Coonie! Coonie! Coonie! Alert!

If you ever want to test your mettle as a chicken owner, see what happens when a full-grown raccoon saunters into your backyard while your hens are out grazing. This mother hen? She passed the test.

It all started on another rainy St. Pete day. Gone all day working at a client site, home at dinner time–just early enough to let the hens out for some rain-soaked grazing time in the lush (er–unmowed) backyard grasses. Inside making a delicious pan of garlic smashed redskin potatoes and sautéed asparagus dinner, glass of Chardonnay while I chop away on the cutting board and peer outside with pride at my feathered little harem fluffing it up outside the window, when WHAT to my wandering eyes should see, but a big ole’ coonie comin’ around the corner! Panic! Alert! Sound the chicken alarm! Wait–I don’t have a chicken alarm, I realize, spoonful of potatoes in my mouth, eyes frozen wide in horror, hands on the window pane in clenched, useless emptiness. Wake up out of my heavenly potato-induced reverie, unclench spoon-inhabited mouth and barely hear spoon clatter on counter, and RUN to back door with “no-way-will-you-get-MY-chickens!” jaw set, fling open the back door, trip down the stairs, and run to the garage for the broom.

Meantime, the coonie sees me, takes a detour around the back of the garage, and jets to the side yard in a mad rush. All the while, my four spectacular huntresses stand at raised-giraffe-alert neck and line up in a ready-to-rush-him formation (they probably think it’s a harmless neighbor cat–“Arghh, we’ve seen ‘er kind before!”). I could see Henrietta getting a curious set to her beak (yes, you learn to see things like this)–it was almost a sort of “I can take him” expression–and right before she gathered up her wings to hightail it around the corner after the coon (much like old Gram-mama hiking up her britches for an open-the-can-o-whoopass on the trespassing neighbor’s dog), I reached them and, broom waving wildly over my head, hissed like I’ve never hissed before, driving my now-frenzied flock in a crazy zigzag gallop back to the safety of the run. I don’t think Henrietta or Mabelene have ever seen me like that. The sounds that erupted from my gaping maw were unlike any they’ve ever heard. (Sometimes the unknown works to your advantage.) All four hens flitted and fluttered in a weaving pattern across the lawn and back to the coop, whereupon I slammed the door shut and stood proudly (and a bit out of breath), hand on hip.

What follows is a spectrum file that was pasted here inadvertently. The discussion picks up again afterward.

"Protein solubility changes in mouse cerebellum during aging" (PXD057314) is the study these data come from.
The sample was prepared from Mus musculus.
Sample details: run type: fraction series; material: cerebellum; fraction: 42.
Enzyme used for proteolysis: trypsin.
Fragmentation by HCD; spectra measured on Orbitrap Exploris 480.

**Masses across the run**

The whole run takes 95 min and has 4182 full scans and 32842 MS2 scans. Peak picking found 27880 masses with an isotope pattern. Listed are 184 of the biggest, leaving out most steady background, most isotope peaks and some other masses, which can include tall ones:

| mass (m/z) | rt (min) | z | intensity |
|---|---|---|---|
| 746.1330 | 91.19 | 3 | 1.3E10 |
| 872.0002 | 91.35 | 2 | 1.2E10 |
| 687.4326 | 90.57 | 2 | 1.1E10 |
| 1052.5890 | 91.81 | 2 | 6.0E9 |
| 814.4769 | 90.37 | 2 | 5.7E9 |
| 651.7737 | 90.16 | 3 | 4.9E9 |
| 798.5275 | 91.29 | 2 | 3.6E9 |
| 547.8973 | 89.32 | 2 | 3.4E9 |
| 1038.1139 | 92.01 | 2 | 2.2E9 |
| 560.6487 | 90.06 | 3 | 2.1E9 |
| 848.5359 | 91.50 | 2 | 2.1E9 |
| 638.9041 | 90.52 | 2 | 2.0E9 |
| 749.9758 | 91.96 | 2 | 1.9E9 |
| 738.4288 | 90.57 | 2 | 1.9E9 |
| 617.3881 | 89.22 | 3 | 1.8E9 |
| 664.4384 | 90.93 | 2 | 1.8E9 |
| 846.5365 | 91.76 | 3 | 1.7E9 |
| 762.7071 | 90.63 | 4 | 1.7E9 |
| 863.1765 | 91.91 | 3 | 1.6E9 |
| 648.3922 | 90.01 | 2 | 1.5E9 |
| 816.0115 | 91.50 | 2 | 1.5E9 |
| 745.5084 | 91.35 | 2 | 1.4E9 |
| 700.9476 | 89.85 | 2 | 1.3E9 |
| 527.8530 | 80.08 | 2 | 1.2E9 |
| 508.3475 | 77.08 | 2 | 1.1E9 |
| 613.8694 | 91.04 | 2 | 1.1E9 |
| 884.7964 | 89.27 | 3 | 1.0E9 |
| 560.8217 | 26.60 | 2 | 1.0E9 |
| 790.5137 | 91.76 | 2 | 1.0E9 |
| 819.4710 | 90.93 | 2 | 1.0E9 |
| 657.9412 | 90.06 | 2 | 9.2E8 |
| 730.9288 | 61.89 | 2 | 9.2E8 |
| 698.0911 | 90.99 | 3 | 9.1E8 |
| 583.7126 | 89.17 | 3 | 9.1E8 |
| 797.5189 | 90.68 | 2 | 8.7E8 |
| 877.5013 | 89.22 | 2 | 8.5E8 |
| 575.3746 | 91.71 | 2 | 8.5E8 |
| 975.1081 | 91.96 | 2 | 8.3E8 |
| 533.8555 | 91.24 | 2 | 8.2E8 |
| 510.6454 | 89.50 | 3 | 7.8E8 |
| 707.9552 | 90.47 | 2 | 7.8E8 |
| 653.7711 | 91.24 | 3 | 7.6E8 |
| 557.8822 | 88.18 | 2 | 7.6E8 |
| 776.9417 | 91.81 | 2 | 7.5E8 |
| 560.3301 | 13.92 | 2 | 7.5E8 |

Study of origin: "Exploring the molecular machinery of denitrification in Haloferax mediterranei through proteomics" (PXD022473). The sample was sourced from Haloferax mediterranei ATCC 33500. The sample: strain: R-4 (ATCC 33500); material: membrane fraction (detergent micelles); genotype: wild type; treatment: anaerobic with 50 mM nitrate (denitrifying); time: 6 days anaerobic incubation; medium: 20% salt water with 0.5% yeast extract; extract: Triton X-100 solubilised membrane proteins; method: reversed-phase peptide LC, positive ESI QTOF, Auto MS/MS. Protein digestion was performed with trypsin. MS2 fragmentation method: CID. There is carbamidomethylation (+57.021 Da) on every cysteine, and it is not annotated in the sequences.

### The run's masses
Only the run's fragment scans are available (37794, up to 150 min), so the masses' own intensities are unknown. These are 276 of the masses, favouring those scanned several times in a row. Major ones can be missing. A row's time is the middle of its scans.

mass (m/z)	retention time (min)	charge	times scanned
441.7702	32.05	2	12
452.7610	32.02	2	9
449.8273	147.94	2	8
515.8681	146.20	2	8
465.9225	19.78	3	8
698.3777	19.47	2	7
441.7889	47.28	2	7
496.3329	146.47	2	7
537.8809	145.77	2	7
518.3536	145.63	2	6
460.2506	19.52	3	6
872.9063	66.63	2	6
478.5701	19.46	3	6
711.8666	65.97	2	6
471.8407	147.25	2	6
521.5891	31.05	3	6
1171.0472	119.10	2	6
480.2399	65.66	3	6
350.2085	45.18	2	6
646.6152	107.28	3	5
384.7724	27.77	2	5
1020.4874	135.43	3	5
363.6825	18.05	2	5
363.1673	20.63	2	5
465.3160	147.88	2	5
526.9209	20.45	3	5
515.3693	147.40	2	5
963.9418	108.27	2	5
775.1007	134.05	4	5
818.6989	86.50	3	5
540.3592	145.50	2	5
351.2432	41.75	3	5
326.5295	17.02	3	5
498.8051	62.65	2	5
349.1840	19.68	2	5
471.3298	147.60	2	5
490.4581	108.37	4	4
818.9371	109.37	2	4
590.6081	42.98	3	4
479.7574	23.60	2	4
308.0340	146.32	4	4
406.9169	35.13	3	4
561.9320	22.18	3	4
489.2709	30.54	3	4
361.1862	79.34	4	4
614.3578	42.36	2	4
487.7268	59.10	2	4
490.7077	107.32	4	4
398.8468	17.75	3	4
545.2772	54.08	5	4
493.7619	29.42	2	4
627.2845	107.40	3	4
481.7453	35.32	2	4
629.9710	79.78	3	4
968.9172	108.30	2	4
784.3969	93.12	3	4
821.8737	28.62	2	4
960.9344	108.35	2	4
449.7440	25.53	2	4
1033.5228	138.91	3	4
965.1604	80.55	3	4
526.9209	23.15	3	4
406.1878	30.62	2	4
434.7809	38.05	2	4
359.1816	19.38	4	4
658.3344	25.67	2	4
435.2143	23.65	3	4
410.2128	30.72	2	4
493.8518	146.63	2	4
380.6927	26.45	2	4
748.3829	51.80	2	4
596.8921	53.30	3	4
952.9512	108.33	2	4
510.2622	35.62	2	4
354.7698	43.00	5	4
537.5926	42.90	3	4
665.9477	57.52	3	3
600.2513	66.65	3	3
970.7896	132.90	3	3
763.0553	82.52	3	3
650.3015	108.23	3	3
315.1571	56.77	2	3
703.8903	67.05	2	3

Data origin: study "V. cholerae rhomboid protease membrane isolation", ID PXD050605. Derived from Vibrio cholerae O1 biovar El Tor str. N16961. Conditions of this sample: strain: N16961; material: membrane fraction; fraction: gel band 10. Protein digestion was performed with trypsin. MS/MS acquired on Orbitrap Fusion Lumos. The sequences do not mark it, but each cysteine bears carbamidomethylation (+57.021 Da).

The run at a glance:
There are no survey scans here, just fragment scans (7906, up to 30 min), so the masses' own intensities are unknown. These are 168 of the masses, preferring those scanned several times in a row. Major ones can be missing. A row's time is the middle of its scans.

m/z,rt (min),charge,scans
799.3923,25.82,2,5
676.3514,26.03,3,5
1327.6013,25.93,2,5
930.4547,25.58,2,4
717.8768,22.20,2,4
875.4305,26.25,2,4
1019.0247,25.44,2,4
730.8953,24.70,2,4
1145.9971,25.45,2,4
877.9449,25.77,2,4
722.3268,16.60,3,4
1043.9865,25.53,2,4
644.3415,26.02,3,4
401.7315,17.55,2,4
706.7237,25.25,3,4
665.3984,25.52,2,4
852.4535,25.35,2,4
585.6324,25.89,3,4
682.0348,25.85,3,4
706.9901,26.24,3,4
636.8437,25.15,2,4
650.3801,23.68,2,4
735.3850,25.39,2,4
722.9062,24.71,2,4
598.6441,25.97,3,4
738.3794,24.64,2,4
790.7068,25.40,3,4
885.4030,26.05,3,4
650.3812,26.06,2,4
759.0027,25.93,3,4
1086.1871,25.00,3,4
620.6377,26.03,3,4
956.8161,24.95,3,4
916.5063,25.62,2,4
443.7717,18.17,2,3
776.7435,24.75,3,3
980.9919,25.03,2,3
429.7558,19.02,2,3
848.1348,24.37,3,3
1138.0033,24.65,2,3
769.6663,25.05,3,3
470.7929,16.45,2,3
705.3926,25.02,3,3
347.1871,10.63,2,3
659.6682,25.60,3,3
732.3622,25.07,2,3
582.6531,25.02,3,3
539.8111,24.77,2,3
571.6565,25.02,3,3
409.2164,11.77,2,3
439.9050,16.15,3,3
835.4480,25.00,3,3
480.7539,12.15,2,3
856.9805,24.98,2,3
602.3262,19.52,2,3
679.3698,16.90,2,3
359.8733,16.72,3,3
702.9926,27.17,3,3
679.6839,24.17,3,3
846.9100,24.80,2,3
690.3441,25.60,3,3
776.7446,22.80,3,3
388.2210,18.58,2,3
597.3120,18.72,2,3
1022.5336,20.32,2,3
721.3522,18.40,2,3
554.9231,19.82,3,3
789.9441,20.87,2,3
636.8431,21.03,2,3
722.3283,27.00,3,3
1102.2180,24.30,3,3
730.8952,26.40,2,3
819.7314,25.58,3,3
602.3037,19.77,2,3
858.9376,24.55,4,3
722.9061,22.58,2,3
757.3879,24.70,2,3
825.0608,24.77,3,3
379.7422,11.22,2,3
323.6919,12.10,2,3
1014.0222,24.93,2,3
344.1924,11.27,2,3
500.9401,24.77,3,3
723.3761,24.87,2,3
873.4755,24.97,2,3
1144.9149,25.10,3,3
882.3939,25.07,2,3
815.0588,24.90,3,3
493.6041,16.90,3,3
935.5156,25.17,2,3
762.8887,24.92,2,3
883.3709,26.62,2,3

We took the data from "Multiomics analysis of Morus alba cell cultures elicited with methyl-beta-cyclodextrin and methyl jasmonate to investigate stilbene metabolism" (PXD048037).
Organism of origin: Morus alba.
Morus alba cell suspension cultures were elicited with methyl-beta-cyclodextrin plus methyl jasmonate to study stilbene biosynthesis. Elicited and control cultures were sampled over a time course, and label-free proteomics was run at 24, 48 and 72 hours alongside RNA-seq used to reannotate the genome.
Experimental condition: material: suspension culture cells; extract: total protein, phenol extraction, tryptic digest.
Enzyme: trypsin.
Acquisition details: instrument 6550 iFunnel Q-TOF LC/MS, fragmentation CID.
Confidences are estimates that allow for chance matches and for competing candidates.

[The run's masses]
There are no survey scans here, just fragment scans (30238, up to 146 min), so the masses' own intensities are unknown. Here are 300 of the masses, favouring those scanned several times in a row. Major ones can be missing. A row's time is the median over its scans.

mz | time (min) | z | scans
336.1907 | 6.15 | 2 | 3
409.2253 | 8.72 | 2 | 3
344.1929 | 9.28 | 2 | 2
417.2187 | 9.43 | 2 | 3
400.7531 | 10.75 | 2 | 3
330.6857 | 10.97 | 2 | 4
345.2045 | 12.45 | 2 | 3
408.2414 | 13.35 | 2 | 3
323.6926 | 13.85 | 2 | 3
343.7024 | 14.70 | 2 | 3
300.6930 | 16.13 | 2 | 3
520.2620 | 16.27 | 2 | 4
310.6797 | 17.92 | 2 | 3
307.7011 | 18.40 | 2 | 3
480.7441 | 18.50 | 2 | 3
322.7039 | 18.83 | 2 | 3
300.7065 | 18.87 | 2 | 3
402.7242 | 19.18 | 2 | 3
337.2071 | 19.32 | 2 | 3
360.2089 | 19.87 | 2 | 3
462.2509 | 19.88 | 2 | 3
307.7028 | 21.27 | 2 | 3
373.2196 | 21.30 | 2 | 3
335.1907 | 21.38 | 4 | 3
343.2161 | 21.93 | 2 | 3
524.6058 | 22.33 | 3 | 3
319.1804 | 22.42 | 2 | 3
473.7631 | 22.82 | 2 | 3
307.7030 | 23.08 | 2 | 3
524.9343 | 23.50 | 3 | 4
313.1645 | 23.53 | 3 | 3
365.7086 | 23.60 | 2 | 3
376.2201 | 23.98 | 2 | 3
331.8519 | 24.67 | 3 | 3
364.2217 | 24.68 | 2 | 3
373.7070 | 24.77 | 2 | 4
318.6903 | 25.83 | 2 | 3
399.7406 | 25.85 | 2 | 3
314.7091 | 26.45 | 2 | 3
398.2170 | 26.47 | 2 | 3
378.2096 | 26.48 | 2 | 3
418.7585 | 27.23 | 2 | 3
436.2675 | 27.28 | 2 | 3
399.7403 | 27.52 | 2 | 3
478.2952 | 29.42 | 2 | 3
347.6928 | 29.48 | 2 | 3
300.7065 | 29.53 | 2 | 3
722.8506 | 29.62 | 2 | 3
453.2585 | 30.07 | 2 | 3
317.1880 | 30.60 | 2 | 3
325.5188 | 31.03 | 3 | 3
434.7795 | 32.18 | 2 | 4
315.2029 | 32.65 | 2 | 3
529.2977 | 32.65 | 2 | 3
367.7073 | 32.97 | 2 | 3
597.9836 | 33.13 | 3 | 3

By now, the girls were so freaked out (it’s not often that you see a wild bra-less woman with garlic-smashed potatoes on her chin chasing you with a broom) that they hopped around in aimless little circles in their fenced-in run, jumping up on their roosts and talking all about their close call in animated squawks and chirps and clicks. “My gosh, did you SEE her?” “Was that our human caretaker?” “Heavens to Mergatroid, I’ve never been witness to such a spectacle!”

But. They are safe. And as long as I’m in charge and not sleeping at the wheel, they will continue to be so.

Ahh. Perhaps another glass of wine is in order.

Postscript: For the record, I love raccoons. I cherish any sort of wildlife–especially those unfortunate creatures who have managed to carve out a meager lifestyle along with us greedy land-stealing humans. So I wish no harm to raccoons. (Ask anyone who knows me.) But I also have protective priorities, and my pets are at the top of that list. I think the coonie won’t be back for awhile. If the aforementioned image of me with broom held high isn’t tragically seared into its little brain forevermore, I would be surprised.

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Rolling in Eggs

Well, I’ll be egg-bound. Not only have one of my babies started laying, they BOTH laid eggs this morning!

There are those occasionally raucous days of incessant squawking and overly hormonal bickering between the hens that tries one’s patience. Today was one of them. Hens in and out of the nesting boxes. Hens outside squawking and hollering because someone else is in the nesting box. Hens standing on my back porch steps yelling inside–really, literally, THROUGH the door, clearly directed at me–for God-knows-what. I go outside, flush them off the steps. Go back inside. Wonder why I ever decided to get four hens. Four LOUD hens. (Yes, the babies have found their voices.) a few minutes later, Goldie is out in the backyard BOK-BOK-BOKing at the top of her voice. I go back outside, grab the broom (anyone with chickens knows this is just about the only backyard implement you need on those unbearable days), chase her back into the coop with Marge and close the door. Now everyone is mad because they’re all closed-up. Go back inside and consider converting away from vegetarianism.